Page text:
The success of charitable ventures proves that TikTok offers vital space for charities, particularly in terms of providing ‘user-generated’ content.

Check out our Charity guide to TikTok for advice and tips.


Founded in 2020 by Paul Davidson and Rohan Seth, Clubhouse is an audio-only social media app. Reaching more than two million weekly active users when only available on iOS – Clubhouse is certainly one to look out for in the future.

Clubhouse is currently invitation-only, but charities should not have too much trouble getting invited. The platform has no photos, graphics, and videos – it is purely about social interaction.

Clubhouse is organised into rooms and a feed known as the ‘hallway’ or ‘corridor.’ There are also ‘clubs’ hosting regular rooms that you can follow.

Charities should question whether there are opportunities to raise awareness and fundraise on the platform. They should ask themselves questions before getting involved, such as:

  • Does it provide opportunities for fundraising?
  • Does your content suit the format?
  • What audience are you trying to reach?

If these questions generate a positive response, Clubhouse might just be the perfect app for your charity. For more information, check out our article: Should charities join Clubhouse?

Blockchain is solving trust and tracking issues for charities

According to a Charity Commission report, public trust in charities remains below pre-2014 levels, with an overall rating of just 6.2/10. One of the key elements that diminishes public trust is the absence of accountability and the potential of fraud.

Blockchain ensures transparency with data and minimises fraud. It allows donors to monitor how charities use donations, which incentivises future donations, as donors are more likely to give if they trust the organisation and can visibly track how money is spent.

Digital financial platforms, such as Alice, are solving transparency issues by introducing Blockchain into the charity sector. Based on the Ethereum Blockchain Network, users can track payments made to a particular charity and set conditions around how money may be spent. And, importantly, users can pull back donations if charities do not meet the conditions.

Charity organisations, such as St Mungo’s, are using the Alice platform to improve donation services. St Mungo’s used Alice for an appeal to raise £50,000 to help lift 15 people out of long-term rough sleeping by delivering concentrated personalised support.

Alice worked to freeze donations until the charity provided evidence that money was spent to meet the defined goals. Donors were also able to track when the suggested goals were met.

Blockchain can improve transparency in the charity sector, but it also provides lots of other services. It also helps with tracking supplies, for example. The health sector has used Blockchain during the pandemic to ensure supplies are delivered without delay, with up-to-date information, and without waste.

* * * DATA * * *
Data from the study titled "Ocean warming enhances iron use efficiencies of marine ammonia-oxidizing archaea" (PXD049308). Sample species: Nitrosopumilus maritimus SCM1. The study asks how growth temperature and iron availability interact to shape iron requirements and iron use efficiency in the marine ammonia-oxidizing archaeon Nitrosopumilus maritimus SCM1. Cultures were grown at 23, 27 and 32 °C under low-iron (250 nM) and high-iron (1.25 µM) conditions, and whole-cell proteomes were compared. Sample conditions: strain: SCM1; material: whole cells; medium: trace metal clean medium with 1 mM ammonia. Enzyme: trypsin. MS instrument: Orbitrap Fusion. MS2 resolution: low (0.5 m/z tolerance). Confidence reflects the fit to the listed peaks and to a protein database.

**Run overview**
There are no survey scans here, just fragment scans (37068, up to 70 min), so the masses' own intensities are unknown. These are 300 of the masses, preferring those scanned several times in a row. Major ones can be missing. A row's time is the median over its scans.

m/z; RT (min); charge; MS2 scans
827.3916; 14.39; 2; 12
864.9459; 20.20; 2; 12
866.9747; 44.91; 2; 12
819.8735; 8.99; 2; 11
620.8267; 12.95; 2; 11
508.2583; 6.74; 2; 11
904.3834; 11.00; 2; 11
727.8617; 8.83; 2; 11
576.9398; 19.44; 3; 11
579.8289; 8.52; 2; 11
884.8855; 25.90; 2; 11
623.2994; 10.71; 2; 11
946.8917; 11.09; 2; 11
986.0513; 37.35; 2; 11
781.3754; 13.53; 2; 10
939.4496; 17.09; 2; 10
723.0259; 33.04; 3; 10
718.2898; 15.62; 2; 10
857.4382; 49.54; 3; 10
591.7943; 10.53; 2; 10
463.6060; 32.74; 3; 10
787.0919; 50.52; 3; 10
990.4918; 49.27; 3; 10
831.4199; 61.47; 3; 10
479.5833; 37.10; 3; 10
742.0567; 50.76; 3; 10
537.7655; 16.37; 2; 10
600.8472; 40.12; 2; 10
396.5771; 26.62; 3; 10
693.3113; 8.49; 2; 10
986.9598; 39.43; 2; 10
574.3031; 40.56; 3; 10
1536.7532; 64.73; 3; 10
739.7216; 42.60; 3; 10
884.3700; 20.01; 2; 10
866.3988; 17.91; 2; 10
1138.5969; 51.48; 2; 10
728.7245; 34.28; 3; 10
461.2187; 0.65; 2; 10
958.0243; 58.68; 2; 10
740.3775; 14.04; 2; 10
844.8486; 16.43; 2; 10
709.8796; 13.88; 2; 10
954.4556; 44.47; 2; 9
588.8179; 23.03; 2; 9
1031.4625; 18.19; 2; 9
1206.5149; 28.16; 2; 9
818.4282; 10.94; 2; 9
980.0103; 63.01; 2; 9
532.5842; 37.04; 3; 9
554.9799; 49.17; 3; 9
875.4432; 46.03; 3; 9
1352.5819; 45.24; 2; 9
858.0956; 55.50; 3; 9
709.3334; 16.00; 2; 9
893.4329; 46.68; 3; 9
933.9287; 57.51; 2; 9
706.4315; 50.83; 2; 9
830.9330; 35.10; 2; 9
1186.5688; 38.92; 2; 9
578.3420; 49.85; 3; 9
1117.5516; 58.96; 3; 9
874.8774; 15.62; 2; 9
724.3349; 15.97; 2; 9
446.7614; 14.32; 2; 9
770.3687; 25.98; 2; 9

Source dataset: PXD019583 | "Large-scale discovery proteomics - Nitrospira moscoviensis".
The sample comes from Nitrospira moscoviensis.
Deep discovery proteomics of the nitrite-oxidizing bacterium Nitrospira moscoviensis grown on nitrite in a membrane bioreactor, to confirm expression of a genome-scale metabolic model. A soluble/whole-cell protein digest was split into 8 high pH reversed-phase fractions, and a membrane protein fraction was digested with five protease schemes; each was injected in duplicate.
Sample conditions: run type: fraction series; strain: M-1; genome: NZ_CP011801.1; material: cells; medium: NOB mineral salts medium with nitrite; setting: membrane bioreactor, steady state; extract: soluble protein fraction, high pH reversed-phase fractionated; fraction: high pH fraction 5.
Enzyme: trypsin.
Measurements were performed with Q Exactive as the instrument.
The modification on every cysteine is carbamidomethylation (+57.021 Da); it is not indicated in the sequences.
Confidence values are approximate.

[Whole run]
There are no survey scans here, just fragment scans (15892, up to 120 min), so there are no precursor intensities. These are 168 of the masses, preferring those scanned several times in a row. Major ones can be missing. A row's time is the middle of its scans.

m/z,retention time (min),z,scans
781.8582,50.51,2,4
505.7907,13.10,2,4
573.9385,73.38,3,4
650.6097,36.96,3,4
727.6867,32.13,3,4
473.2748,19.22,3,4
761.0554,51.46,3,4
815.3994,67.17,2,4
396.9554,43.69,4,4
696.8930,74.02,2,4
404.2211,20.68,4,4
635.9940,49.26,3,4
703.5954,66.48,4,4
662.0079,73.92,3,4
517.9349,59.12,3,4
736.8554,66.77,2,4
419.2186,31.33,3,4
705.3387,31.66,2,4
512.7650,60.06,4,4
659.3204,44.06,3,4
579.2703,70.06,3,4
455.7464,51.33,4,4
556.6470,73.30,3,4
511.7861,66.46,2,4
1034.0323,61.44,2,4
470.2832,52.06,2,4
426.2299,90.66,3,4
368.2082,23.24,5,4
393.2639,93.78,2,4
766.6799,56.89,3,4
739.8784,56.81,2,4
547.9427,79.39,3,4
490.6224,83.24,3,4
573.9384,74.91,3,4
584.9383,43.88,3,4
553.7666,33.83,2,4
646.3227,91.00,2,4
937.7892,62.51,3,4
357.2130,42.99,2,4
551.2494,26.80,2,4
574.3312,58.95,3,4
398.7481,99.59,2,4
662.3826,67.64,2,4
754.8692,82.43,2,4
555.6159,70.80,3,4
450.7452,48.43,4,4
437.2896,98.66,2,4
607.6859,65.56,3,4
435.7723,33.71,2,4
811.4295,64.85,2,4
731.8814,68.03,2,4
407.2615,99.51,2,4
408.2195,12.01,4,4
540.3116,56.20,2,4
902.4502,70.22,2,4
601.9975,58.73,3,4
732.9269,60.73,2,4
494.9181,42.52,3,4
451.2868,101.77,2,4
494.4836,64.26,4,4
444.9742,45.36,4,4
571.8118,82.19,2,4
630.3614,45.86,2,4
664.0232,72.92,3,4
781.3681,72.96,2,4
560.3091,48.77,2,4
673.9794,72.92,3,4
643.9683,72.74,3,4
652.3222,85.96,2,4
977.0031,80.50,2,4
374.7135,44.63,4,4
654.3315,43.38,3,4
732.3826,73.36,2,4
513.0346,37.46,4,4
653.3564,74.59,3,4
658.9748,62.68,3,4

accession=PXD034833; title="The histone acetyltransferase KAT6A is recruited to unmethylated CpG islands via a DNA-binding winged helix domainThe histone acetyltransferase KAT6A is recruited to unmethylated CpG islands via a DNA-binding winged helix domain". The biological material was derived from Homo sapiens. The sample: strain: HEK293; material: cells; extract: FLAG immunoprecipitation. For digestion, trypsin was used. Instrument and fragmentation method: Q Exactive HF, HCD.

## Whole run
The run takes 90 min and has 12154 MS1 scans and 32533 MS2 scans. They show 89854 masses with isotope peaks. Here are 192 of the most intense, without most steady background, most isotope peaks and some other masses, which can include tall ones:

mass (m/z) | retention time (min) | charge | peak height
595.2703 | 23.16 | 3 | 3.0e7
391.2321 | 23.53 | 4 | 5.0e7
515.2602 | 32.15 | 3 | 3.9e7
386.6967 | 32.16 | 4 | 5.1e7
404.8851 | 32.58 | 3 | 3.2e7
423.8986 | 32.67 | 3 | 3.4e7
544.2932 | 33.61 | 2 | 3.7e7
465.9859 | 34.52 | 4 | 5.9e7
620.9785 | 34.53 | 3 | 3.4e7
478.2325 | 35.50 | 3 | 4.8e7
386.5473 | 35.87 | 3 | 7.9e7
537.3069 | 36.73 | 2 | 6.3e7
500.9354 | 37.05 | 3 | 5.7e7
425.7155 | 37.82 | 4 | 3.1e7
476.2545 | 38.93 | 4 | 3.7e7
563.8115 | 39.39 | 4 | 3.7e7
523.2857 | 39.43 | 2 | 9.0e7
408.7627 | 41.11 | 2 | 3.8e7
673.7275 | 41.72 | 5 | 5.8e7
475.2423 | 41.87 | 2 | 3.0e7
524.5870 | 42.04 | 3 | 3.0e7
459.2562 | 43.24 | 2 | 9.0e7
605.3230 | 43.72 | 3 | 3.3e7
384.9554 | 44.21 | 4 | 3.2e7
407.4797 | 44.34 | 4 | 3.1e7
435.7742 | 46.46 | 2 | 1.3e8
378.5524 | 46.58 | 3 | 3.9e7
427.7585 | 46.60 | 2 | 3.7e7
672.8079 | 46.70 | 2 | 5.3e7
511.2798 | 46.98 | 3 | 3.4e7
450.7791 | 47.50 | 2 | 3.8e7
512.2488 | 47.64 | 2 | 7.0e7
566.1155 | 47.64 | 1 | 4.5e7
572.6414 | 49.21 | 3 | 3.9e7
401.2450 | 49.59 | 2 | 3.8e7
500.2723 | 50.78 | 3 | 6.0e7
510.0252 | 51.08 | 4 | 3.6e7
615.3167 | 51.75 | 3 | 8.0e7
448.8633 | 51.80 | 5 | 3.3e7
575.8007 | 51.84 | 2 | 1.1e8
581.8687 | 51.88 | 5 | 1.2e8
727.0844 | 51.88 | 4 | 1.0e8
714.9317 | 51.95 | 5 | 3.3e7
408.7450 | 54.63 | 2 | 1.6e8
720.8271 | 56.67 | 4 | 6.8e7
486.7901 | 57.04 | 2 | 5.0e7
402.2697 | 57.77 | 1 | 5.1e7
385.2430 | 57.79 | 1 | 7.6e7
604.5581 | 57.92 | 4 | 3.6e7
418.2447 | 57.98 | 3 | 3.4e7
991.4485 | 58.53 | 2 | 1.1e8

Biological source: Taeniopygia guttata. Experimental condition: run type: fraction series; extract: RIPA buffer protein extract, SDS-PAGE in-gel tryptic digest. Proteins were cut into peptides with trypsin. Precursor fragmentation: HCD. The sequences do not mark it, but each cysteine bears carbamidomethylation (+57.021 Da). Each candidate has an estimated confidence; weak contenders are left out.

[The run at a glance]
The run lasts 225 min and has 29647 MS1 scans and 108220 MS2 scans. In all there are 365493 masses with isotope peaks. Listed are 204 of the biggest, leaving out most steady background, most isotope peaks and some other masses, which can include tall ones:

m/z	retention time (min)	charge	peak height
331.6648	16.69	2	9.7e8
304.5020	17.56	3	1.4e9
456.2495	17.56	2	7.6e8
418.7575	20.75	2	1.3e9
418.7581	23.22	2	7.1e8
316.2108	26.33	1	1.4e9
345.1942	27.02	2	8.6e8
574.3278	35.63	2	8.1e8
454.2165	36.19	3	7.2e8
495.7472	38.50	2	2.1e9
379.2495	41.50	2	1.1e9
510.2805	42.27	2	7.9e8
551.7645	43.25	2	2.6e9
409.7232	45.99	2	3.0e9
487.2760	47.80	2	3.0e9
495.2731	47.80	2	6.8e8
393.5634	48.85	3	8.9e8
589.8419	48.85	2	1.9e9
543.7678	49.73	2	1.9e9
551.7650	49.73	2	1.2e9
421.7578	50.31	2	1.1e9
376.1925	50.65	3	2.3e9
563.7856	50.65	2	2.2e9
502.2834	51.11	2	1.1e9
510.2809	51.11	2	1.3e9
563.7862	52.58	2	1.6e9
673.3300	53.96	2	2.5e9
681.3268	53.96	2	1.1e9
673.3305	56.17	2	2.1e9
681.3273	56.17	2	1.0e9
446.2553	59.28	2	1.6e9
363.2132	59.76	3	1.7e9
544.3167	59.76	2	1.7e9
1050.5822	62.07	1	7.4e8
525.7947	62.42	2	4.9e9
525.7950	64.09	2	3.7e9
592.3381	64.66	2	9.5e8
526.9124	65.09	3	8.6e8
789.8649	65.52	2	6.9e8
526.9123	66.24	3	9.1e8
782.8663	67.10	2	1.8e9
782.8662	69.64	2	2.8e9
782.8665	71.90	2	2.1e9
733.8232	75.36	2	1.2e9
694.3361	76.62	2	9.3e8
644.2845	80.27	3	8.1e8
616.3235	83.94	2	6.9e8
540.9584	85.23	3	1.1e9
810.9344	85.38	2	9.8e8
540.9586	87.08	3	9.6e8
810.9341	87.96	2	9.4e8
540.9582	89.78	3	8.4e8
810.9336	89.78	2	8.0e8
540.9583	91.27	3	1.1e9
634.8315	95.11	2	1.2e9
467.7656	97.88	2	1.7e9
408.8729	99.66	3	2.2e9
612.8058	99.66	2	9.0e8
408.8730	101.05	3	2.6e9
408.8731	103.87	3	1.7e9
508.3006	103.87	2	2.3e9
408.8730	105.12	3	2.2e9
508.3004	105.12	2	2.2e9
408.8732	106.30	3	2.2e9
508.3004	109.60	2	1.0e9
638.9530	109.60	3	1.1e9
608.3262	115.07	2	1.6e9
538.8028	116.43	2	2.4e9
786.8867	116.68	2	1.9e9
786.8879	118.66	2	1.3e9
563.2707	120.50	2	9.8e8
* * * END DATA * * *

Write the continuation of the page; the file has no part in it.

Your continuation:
Because all updates on Blockchain are time-stamped, users can find out where products or supplies are at a certain time with reliable information, which minimises the risk of counterfeit, failures of compliance, and possible delays.

The benefits of Blockchain are clear. The question for charities is how they can use the new technology to improve operations.

The increasing use of automation and AI in charity work

Automation is an essential element of digital transformation. It increases efficiency, provides opportunity for growth, and minimises expenditure. For charities, automation provides plenty of opportunities, including easy routes to fundraising, effective forms of service delivery, and cost-efficiency in day-to-day operations.

COVID-19 had a huge impact on the labour force, as some charities were hit by staff shortages and struggled to provide adequate service delivery. Some organisations deployed artificial intelligence (AI) to fill that void. AI works by analysing data, denoting essential patterns, and making decisions that better cater to the needs of customers and service users.

The charity sector has been slow on the uptake of AI. The reason is simple: AI can feel daunting. But AI also offers huge opportunities for the charity sector.

Chatbots serve as a good example of basic AI. WaterAid’s ‘Talk to Selly’ campaign, for example, provided potential donors with the chance to chat to a bot purporting to be someone who would benefit directly from the charity’s support.

Mencap have put an ‘Understand Me’ chatbot on their website. The chatbot guides users and potential donors through a conversation with Aeren, who was born with a learning disability. The AI gives users information about her life, while also providing statistics on learning disabilities in the UK.

Chatbots are a simple use of AI, but also a very effective one. They show some of the early possibilities of AI in the charity sector and demonstrate the potential for improvement and growth if the charity sector adopts AI more enthusiastically.

Find out more about the debates around AI: Common misconceptions about AI.

New developments in virtual reality can help charities

Virtual reality also saw an uptick during COVID-19. The trend is likely to continue for the foreseeable future, as virtual reality becomes increasingly important.